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Life Lessons from My Fur Buddy

There are so many life lessons available to us that come from our animal companions! This week I had the opportunity to glean a few as a result of Gibson’s intestinal distress (my brother’s dog that I live with). I am glad he shared these lessons and reminders that we can all appreciate!

1. When you have to act quickly, make a decision and simply do the best you can.

Gibson is a very considerate dog. I came upstairs from my room in the morning and he was laying on the big sofa (not his usual spot). I sat down on the floor and asked him how his tummy was feeling (I sensed it hadn’t been feeling all too good). He told me, “It’s not perfect.” I asked and then did a bit of Reiki for him. I got up to go back downstairs and caught sight of a mess on the floor in the kitchen. I immediately turned and let my brother know, who had come out to greet Gibson. I shared with Gibson how pleased I was that he had been so responsible by going in the kitchen where it was easier to clean. What’s even more amazing about that is Gibson NEVER goes into the kitchen! Then I got an inkling to go into the room on the opposite side of the kitchen (with a doorway leading to the kitchen) to look outside. When I turned around I saw another mess in that room. It was Gibson who'd prompted me to go there so we would know there was more. I expressed my empathy about how uncomfortable it must have been for him to be in such a state as to, in an emergency, need to defecate in the house. I know how much he, and other dogs, do not like to make messes like that. I acknowledged his choice that took all of us into consideration. Unfortunately this one was on carpet, but it was strategically placed where we don’t normally walk (and remember he prompted me to go and look in that room so we’d know).

The gift I received from this is that rather than being paralyzed by not knowing what to do (at a time when quick action is needed), it’s important to be present and DO something (in a way that causes the least amount of disruption, if possible)!

2. It’s okay to let others know you’re not well (or something’s off) and ask for help. Others want to help!

Another thing about Gibson is he’s not super vocal. He does bark and howl occasionally, but this is not his modus operandi. My brother talked to Gibson and requested that if he needed help next time to please bark and let him know. He assured him he’d be happy to help.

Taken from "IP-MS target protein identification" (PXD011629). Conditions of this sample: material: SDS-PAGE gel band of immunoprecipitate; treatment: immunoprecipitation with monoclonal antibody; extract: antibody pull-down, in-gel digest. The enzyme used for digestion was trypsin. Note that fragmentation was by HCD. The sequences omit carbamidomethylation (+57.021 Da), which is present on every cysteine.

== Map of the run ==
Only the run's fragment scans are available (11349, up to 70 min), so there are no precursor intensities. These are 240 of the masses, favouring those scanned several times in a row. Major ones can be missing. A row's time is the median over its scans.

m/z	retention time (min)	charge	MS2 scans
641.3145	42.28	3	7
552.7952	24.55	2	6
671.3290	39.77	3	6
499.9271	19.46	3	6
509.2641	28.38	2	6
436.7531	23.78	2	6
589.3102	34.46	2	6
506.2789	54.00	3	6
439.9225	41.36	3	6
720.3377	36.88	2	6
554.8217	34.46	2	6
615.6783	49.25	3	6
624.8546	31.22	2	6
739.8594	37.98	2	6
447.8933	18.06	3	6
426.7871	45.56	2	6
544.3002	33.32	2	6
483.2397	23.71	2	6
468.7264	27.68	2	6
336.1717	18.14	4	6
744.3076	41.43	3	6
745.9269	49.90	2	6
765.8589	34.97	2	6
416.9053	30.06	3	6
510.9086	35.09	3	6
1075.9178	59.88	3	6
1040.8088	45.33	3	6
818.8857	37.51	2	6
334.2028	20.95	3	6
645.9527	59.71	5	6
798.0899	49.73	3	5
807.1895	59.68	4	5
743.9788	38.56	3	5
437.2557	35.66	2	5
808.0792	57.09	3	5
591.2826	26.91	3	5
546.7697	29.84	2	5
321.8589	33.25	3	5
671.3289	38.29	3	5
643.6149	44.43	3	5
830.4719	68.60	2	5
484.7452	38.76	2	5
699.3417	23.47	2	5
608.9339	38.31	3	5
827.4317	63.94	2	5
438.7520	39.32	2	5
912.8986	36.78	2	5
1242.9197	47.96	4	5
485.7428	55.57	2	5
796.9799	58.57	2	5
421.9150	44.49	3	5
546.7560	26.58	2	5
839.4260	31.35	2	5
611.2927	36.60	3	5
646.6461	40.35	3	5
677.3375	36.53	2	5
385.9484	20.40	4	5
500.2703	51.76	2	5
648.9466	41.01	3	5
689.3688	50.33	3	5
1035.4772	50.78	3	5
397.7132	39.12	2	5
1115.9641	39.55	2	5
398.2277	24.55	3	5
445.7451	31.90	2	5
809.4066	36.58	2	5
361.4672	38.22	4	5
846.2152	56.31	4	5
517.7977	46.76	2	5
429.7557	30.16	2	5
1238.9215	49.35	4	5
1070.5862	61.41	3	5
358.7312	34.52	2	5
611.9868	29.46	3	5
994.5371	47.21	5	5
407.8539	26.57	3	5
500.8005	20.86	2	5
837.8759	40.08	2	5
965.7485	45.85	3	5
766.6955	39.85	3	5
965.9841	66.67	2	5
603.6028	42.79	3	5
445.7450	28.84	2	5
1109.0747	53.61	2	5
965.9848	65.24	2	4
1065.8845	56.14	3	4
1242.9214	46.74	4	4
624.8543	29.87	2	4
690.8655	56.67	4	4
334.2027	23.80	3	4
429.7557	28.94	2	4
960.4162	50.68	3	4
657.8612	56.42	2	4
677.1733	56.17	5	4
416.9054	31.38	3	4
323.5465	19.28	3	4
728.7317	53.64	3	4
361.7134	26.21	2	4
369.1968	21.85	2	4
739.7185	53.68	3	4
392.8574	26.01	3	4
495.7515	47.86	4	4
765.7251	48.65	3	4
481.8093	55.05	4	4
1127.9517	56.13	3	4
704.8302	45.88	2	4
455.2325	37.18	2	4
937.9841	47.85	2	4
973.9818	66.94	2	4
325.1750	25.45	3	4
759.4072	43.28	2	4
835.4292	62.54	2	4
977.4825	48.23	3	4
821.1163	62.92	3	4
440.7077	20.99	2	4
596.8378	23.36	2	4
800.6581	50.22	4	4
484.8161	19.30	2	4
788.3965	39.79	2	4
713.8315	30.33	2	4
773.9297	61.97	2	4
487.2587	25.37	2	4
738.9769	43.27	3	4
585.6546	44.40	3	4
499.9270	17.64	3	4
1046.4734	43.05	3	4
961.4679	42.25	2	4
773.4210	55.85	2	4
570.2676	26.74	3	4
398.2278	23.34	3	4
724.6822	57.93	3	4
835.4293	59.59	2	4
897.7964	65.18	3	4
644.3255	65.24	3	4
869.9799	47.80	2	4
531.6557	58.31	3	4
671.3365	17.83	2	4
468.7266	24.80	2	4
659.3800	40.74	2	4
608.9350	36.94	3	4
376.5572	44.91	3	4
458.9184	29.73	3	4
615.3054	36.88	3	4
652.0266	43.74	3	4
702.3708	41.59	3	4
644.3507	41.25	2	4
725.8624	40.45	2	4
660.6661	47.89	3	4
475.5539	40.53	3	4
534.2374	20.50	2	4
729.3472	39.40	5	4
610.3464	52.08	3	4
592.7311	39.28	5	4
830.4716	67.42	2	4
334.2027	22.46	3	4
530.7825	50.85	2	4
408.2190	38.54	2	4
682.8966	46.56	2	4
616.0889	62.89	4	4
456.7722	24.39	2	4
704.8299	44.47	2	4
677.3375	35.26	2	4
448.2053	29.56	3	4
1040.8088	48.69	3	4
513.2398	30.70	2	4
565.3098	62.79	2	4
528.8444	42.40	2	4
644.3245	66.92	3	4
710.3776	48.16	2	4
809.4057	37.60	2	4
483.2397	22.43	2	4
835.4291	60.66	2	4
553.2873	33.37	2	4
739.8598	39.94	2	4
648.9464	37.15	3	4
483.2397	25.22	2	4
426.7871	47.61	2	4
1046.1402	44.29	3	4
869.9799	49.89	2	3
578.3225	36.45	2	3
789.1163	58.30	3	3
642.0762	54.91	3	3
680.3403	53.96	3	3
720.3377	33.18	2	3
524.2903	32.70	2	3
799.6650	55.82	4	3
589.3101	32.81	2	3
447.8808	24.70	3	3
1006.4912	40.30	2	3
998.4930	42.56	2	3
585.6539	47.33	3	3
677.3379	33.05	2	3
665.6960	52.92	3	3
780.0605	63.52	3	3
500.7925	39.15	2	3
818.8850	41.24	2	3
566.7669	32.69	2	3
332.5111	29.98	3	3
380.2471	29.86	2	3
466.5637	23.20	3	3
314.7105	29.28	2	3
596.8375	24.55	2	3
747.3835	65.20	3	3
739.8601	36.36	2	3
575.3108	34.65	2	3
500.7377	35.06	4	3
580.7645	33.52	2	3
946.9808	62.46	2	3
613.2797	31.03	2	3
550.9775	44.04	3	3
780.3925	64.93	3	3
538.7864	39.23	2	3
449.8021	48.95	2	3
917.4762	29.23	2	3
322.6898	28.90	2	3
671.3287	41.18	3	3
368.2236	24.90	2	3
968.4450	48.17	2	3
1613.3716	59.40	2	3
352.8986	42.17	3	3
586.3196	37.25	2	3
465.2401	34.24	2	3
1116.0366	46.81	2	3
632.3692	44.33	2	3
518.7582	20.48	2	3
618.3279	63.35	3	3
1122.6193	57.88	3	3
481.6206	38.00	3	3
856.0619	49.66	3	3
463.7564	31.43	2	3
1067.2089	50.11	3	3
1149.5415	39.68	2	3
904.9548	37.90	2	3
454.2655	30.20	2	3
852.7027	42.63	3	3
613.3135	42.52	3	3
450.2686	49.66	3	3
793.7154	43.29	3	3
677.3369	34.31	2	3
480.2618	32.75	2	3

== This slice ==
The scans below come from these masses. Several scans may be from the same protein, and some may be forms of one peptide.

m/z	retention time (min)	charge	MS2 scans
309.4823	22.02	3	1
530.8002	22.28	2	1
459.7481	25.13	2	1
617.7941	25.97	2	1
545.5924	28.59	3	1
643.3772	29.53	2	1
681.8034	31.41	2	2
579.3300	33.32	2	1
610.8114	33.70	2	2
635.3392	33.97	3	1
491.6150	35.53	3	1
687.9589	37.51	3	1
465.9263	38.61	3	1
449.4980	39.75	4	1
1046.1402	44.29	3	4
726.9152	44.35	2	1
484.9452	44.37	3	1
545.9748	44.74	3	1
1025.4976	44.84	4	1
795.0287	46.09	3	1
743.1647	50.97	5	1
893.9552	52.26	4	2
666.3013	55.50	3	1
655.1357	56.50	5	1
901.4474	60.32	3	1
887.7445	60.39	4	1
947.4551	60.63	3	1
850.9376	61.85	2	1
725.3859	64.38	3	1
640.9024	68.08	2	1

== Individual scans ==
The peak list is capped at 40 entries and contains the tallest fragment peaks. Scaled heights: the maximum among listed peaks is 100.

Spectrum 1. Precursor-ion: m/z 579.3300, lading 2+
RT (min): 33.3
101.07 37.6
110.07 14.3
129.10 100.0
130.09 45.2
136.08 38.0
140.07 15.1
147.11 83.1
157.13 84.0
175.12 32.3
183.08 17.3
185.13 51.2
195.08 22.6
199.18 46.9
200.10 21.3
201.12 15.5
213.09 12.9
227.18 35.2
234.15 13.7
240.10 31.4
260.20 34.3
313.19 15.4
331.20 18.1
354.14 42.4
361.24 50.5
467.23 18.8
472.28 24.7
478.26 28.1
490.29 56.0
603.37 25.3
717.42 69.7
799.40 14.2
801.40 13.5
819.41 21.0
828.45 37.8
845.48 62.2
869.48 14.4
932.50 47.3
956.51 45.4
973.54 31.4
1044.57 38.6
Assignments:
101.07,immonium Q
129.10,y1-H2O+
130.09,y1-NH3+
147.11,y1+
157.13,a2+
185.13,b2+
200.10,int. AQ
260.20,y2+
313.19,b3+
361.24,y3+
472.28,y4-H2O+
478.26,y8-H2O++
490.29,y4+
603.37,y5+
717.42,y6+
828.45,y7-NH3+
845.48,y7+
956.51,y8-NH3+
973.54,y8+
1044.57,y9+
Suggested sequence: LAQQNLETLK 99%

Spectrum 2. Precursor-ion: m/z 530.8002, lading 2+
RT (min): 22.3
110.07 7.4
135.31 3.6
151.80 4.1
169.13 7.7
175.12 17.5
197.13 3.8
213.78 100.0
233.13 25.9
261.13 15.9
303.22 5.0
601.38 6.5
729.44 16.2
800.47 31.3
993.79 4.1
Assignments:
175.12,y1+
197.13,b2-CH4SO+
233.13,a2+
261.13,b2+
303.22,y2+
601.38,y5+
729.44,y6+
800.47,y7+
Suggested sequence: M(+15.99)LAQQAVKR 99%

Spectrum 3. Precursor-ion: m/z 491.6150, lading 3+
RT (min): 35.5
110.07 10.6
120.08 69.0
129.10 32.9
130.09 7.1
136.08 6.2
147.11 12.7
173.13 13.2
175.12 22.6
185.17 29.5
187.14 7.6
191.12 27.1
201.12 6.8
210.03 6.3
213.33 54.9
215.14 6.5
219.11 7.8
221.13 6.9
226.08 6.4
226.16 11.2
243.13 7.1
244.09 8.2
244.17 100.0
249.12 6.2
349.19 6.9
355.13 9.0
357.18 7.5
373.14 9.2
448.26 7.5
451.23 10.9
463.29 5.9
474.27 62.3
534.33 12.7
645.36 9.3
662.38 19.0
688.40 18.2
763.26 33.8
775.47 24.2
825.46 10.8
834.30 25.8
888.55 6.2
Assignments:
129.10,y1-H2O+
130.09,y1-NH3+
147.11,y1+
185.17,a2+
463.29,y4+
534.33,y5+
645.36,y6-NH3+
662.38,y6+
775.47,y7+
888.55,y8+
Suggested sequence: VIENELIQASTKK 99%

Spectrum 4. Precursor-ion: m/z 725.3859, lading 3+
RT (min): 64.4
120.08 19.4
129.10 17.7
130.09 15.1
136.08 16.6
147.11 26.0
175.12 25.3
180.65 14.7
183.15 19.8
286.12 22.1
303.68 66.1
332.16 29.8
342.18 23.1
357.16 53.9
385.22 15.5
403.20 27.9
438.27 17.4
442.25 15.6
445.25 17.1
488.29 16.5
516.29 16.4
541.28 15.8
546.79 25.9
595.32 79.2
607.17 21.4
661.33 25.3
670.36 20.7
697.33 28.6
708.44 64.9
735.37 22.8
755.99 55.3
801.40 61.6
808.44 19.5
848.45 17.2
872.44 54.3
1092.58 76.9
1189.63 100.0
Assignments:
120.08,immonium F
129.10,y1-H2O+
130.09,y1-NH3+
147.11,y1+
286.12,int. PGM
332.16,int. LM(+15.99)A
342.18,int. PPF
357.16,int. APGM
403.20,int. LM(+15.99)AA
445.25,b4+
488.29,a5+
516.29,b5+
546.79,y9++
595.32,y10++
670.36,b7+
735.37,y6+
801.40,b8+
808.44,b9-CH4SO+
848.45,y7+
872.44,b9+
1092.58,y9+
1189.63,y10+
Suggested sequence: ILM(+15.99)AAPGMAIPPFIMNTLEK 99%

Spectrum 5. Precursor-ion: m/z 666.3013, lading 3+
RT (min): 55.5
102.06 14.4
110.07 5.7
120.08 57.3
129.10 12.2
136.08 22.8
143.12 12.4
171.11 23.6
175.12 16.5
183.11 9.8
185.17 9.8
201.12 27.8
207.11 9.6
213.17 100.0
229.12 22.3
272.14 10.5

As I personally reflect on this lesson, I recall just how tough it can be for me to speak up and ask for help. This may be the case for you or others you know too. Underlying this may be not wanting to be a burden for others, feeling shame, not knowing what you need, not knowing how to ask for help or perhaps not realizing just how bad the situation really is (be it denial or some other reason). Whatever it is…remember there are others ready and willing to help!

3. It’s important to make sure communication is understood and received as intended.

As shared above, my brother requested Gibson let him know if he needed help. That night (or rather about 2:45am) I heard Gibson howl and my brother take him outside. What followed was the sound of the steam cleaner running. Gibson had let him know he needed help…but only after the fact! Oops! Perhaps he thought the help he needed was to clean up the mess? Anyway, the good news is that he went in the same spot on the carpet as previously (not wanting to mess somewhere new).

We realized that the communication didn’t completely get through to Gibson. Neither my brother nor myself had stopped to ensure that Gibson fully understood and was clear about when to ask for help. So we communicated again. This time asking him to let us know he needed help ahead of time and giving him mental pictures of him relieving himself outside in the yard. Then I checked for understanding.

It’s so easy to make the assumption that we have clearly communicated and that the other understands what’s been communicated (as intended). After all, we understand what we said…it’s perfectly clear to us! It pays to slow down taking a few extra minutes to ask for feedback about what was communicated to discover misunderstandings and then work through anything needed to provide clarity for all.

And finally…

4. We’re all a work in progress!

What I love most about my experience this week with Gibson’s intestinal distress is it’s a great reminder that we’re ALL a work in progress! Remembering this keeps me empathetic toward myself and others!

You know what else? I’m grateful that even though we may not do things perfectly, we are all here taking action and learning through the process! Thank you for being here and…thank you Gibson for these lessons about life!

What life lessons have your furry loved ones blessed you with this week? I’d love to hear your favorites!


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